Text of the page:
The idea of Schroeder and other liberal lawmakers seems to be that the military is the proper place for social engineering, no different from any other workplace, and perfectly suitable toapplying the feminist principles of absolute equality between the sexes. Represenative BarbaraBoxer, the California Democrat, said in a June 28 television interview concerning the Tailhookcontroversy: "The thing about the military is, it has always been a place for opportunity, first for people of color -- they broke the color barrier -- and then for women. We have more work to dohere and in other areas, but we've got to make sure we move forward." Moving forward for Boxer, of course, is putting women into combat. In her view, the military is more important as a vehicle for curing social ills than as a fighting machine.

Unfortunately, military leaders are showing signs of caving into the kind of pressure generated by Schroeder and Boxer.

Example: When asked whether the problem of misconduct would be solved by placing more women on ships, the Chief of Naval Operations, Admiral Frank Kelso, replied on June 28 that hewas waiting for the report of the Presidential Commission on the Assignment of Women in the Armed Forces, which is due in November. He failed to speak out against placing women incombat. In fact, in several appearances before this Commission, not a single senior Navy officer has argued strongly against allowing women into combat.

Example: Rear Admiral Leonard N. Oden, the commander of the Naval Training Center in Orlando, Florida, describes an experimental co-educational "boot camp" for recruits as incredibly successful. Mixed gender recruit platoons are outperforming their all-male counterparts in training. But peacetime training is far removed from combat. The fact that the sexes have separate sanitary and housing facilities, totally impossible to accomplish in combat units or aboard combat ships in war, is not made clear.

Military Leaders Must Hold the Line. In this emotionally charged atmosphere, the Navy's leaders must follow three courses of action. They must: 1) expeditiously but fairly investigate and punish those who are found guilty in the Tailhook case; 2) continue vigorously their support for the "zero tolerance" policy toward sexual misconduct that was developed in 1989; and 3) forcefully explain to Congress and the American public why women should not be allowed in combat.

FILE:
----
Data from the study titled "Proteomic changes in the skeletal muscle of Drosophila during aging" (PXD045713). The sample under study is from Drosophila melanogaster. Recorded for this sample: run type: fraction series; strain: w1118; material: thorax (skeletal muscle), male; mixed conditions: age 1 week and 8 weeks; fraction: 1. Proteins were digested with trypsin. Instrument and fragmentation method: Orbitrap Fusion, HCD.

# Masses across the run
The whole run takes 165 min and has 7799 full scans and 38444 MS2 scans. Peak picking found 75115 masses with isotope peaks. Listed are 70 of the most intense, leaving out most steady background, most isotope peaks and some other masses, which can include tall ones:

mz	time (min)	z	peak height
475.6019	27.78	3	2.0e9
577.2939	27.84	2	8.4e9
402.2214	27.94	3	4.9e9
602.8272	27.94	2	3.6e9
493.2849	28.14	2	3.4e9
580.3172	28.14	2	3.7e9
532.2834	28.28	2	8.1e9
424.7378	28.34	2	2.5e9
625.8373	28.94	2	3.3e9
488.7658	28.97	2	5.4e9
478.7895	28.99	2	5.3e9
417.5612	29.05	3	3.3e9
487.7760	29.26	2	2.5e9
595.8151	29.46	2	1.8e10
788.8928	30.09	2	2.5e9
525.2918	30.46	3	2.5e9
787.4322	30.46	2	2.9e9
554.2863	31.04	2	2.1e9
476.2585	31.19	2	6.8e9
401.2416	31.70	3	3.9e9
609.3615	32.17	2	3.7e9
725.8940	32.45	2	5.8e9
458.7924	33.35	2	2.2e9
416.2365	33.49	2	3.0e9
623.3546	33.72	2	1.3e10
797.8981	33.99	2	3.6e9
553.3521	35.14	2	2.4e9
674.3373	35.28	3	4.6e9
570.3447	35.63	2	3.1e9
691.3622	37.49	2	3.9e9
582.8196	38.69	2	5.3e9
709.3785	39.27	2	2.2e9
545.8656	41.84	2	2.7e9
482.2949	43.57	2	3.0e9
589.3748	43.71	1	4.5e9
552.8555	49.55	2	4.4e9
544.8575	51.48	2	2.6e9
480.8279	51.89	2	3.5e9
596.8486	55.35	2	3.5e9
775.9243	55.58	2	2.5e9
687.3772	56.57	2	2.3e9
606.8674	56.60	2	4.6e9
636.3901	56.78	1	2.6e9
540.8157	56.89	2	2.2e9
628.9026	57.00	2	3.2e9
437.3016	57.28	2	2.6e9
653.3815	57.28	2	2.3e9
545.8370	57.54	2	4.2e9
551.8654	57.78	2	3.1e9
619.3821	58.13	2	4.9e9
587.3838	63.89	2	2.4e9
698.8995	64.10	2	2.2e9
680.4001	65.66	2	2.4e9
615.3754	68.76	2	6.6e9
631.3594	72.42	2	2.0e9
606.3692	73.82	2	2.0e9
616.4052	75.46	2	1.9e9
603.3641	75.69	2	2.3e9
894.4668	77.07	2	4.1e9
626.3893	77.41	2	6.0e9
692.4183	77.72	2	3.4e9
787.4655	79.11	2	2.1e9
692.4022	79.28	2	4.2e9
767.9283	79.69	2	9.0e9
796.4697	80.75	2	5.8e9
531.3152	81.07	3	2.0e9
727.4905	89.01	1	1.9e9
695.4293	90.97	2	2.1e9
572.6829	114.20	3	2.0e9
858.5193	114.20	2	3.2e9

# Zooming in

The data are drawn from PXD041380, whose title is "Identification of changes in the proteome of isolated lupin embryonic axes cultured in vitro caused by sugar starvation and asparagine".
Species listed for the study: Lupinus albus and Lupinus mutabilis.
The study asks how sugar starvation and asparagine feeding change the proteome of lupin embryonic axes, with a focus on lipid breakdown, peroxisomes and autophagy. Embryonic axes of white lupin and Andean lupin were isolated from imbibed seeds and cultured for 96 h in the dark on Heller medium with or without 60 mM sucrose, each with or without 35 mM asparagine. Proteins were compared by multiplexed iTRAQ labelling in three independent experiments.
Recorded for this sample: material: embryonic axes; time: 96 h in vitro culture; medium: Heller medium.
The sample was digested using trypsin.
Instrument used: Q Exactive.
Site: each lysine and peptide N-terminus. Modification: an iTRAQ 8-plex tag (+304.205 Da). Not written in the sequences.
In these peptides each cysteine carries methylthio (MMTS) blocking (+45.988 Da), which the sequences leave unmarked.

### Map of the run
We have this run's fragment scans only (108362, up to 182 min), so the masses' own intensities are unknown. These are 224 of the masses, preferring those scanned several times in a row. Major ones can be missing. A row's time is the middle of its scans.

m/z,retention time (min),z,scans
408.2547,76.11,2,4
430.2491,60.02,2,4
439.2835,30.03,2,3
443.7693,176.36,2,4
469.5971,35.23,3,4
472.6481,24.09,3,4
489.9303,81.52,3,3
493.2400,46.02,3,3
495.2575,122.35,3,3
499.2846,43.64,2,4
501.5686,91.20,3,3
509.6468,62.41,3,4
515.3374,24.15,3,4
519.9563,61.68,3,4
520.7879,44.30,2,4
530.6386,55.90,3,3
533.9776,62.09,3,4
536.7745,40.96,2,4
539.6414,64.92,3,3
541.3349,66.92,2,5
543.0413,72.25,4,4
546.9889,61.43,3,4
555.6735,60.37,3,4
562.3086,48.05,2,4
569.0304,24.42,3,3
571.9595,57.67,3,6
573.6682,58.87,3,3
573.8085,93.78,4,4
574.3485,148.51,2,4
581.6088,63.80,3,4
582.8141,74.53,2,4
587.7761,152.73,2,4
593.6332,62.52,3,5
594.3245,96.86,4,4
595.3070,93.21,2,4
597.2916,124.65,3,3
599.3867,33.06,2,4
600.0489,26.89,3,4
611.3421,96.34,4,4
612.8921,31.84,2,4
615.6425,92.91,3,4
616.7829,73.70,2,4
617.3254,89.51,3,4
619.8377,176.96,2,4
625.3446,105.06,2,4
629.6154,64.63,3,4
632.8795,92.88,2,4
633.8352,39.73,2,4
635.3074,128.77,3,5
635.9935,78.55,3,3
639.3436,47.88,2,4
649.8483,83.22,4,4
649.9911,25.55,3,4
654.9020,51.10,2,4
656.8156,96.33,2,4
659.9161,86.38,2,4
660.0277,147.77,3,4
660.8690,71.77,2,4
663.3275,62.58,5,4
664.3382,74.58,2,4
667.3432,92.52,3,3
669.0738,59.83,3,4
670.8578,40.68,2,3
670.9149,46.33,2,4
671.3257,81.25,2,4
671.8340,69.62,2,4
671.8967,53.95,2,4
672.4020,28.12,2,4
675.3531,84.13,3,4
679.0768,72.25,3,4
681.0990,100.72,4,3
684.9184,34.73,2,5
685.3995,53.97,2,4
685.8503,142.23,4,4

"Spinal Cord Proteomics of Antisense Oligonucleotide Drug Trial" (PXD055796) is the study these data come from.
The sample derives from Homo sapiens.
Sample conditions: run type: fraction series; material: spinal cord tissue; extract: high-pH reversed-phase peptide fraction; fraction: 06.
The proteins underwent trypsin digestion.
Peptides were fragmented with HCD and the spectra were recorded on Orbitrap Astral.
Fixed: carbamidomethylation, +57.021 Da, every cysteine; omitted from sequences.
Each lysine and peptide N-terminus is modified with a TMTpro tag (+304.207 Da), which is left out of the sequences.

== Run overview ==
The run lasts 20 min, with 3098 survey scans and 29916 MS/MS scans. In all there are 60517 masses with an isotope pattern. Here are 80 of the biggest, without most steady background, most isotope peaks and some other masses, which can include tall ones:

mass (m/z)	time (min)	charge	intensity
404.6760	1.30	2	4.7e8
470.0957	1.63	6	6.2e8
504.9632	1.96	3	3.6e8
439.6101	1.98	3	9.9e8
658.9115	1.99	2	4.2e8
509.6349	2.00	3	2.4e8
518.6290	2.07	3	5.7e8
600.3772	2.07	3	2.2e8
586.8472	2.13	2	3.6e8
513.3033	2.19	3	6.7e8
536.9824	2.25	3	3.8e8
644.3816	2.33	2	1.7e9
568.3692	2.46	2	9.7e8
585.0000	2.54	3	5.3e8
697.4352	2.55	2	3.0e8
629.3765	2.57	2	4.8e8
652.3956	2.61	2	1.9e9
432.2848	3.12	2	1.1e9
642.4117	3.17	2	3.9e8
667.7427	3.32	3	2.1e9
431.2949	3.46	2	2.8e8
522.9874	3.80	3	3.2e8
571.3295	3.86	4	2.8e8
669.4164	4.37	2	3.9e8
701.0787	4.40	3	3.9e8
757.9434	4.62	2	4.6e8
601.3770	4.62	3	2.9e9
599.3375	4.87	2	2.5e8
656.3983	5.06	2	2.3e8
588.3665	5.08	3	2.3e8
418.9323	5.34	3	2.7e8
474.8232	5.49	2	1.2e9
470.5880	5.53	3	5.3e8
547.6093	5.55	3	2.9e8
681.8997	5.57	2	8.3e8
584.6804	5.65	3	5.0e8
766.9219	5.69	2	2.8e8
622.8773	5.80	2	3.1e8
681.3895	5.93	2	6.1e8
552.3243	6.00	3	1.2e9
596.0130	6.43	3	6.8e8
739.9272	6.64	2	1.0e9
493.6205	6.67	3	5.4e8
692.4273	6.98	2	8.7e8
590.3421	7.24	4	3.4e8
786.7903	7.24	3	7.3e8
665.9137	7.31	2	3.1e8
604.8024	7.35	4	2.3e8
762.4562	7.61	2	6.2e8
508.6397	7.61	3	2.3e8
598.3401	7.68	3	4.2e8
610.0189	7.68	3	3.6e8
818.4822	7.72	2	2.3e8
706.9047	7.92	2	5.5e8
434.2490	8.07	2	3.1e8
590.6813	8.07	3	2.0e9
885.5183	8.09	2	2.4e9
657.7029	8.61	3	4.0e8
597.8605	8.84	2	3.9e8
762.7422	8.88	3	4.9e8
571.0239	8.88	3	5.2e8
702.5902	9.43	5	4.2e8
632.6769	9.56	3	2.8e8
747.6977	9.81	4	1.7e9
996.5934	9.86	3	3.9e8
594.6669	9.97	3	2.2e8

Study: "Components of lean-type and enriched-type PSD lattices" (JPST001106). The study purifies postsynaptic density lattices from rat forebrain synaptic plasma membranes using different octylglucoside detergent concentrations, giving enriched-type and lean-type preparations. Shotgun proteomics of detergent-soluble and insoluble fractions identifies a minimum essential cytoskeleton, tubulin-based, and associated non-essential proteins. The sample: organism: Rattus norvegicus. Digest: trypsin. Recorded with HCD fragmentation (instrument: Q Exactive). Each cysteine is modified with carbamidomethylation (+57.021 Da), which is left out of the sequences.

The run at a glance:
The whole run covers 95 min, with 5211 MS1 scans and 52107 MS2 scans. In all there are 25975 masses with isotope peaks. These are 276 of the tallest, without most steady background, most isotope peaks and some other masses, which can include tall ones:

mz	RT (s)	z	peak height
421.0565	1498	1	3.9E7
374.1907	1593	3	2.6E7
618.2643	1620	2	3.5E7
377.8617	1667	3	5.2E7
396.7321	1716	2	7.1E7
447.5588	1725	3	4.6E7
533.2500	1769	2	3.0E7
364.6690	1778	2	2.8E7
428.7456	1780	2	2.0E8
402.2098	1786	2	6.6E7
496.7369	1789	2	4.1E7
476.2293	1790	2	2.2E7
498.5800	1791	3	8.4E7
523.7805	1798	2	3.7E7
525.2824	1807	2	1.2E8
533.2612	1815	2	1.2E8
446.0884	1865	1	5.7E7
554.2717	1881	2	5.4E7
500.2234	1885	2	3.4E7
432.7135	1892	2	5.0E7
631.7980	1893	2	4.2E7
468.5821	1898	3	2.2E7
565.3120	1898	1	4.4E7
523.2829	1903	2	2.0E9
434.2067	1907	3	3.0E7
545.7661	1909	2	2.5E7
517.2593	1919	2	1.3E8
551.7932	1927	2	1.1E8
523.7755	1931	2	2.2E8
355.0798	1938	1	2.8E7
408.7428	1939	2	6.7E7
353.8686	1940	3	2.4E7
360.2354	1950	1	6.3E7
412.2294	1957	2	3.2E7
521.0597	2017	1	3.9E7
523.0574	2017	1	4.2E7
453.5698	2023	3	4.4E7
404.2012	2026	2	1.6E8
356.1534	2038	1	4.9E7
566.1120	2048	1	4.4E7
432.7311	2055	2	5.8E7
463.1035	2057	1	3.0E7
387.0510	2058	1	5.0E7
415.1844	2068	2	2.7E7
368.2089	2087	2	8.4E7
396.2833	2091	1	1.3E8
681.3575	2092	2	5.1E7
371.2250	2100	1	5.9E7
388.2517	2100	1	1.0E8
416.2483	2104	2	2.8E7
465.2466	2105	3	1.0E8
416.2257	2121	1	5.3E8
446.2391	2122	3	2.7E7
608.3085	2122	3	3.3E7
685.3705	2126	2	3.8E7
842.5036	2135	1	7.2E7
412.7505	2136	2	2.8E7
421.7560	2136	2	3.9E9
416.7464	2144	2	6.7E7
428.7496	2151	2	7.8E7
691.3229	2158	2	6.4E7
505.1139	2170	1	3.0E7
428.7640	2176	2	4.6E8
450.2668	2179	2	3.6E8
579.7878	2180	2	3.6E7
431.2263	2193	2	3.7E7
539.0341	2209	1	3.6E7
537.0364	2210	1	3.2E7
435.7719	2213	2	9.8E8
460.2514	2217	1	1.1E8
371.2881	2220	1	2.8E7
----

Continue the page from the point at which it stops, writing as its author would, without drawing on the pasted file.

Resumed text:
Women do not belong in combat for several reasons. There is a risk that physical standards for combat training will be compromised if women are allowed into combat positions where those standards are critically important, such as in the infantry and in special operations units. There is also the disruption of the military's mission that will result from the pregnancy of female troops in combat positions.

But most damaging would be the devastating impact on the morale, team cohesion, and fighting spirit of the armed forces. Combat is a team activity which brings infantrymen and sailors moreclosely together than any other form of work. Some women may indeed be as physically andmentally capable as men to perform some combat duties, but what matters more in combat is notindividual ability, but teamwork. The presence of women in combat units, especially those in the infantry, would disrupt the teamwork that makes a difference between victory and defeat on thebattlefield. Special relationships inevitably would develop, introducing new risks as men acted differently in combat toward females than they do toward males.

If Schroeder and other feminists want to solve the sexual misconduct problem in the military, the last thing they should do is advocate putting women into combat. Female soldiers will be taken prisoner and sexually abused by enemy forces. This is precisely what happened to Maj. Rhonda Cornum when she was taken captive by the Iraqis during the Persian Gulf War. She was, she later acknowledged, "violated manually -- vaginally and rectally." It makes little sense to exposewomen to new and even more horrific threats in the name of protecting them from their own American colleagues.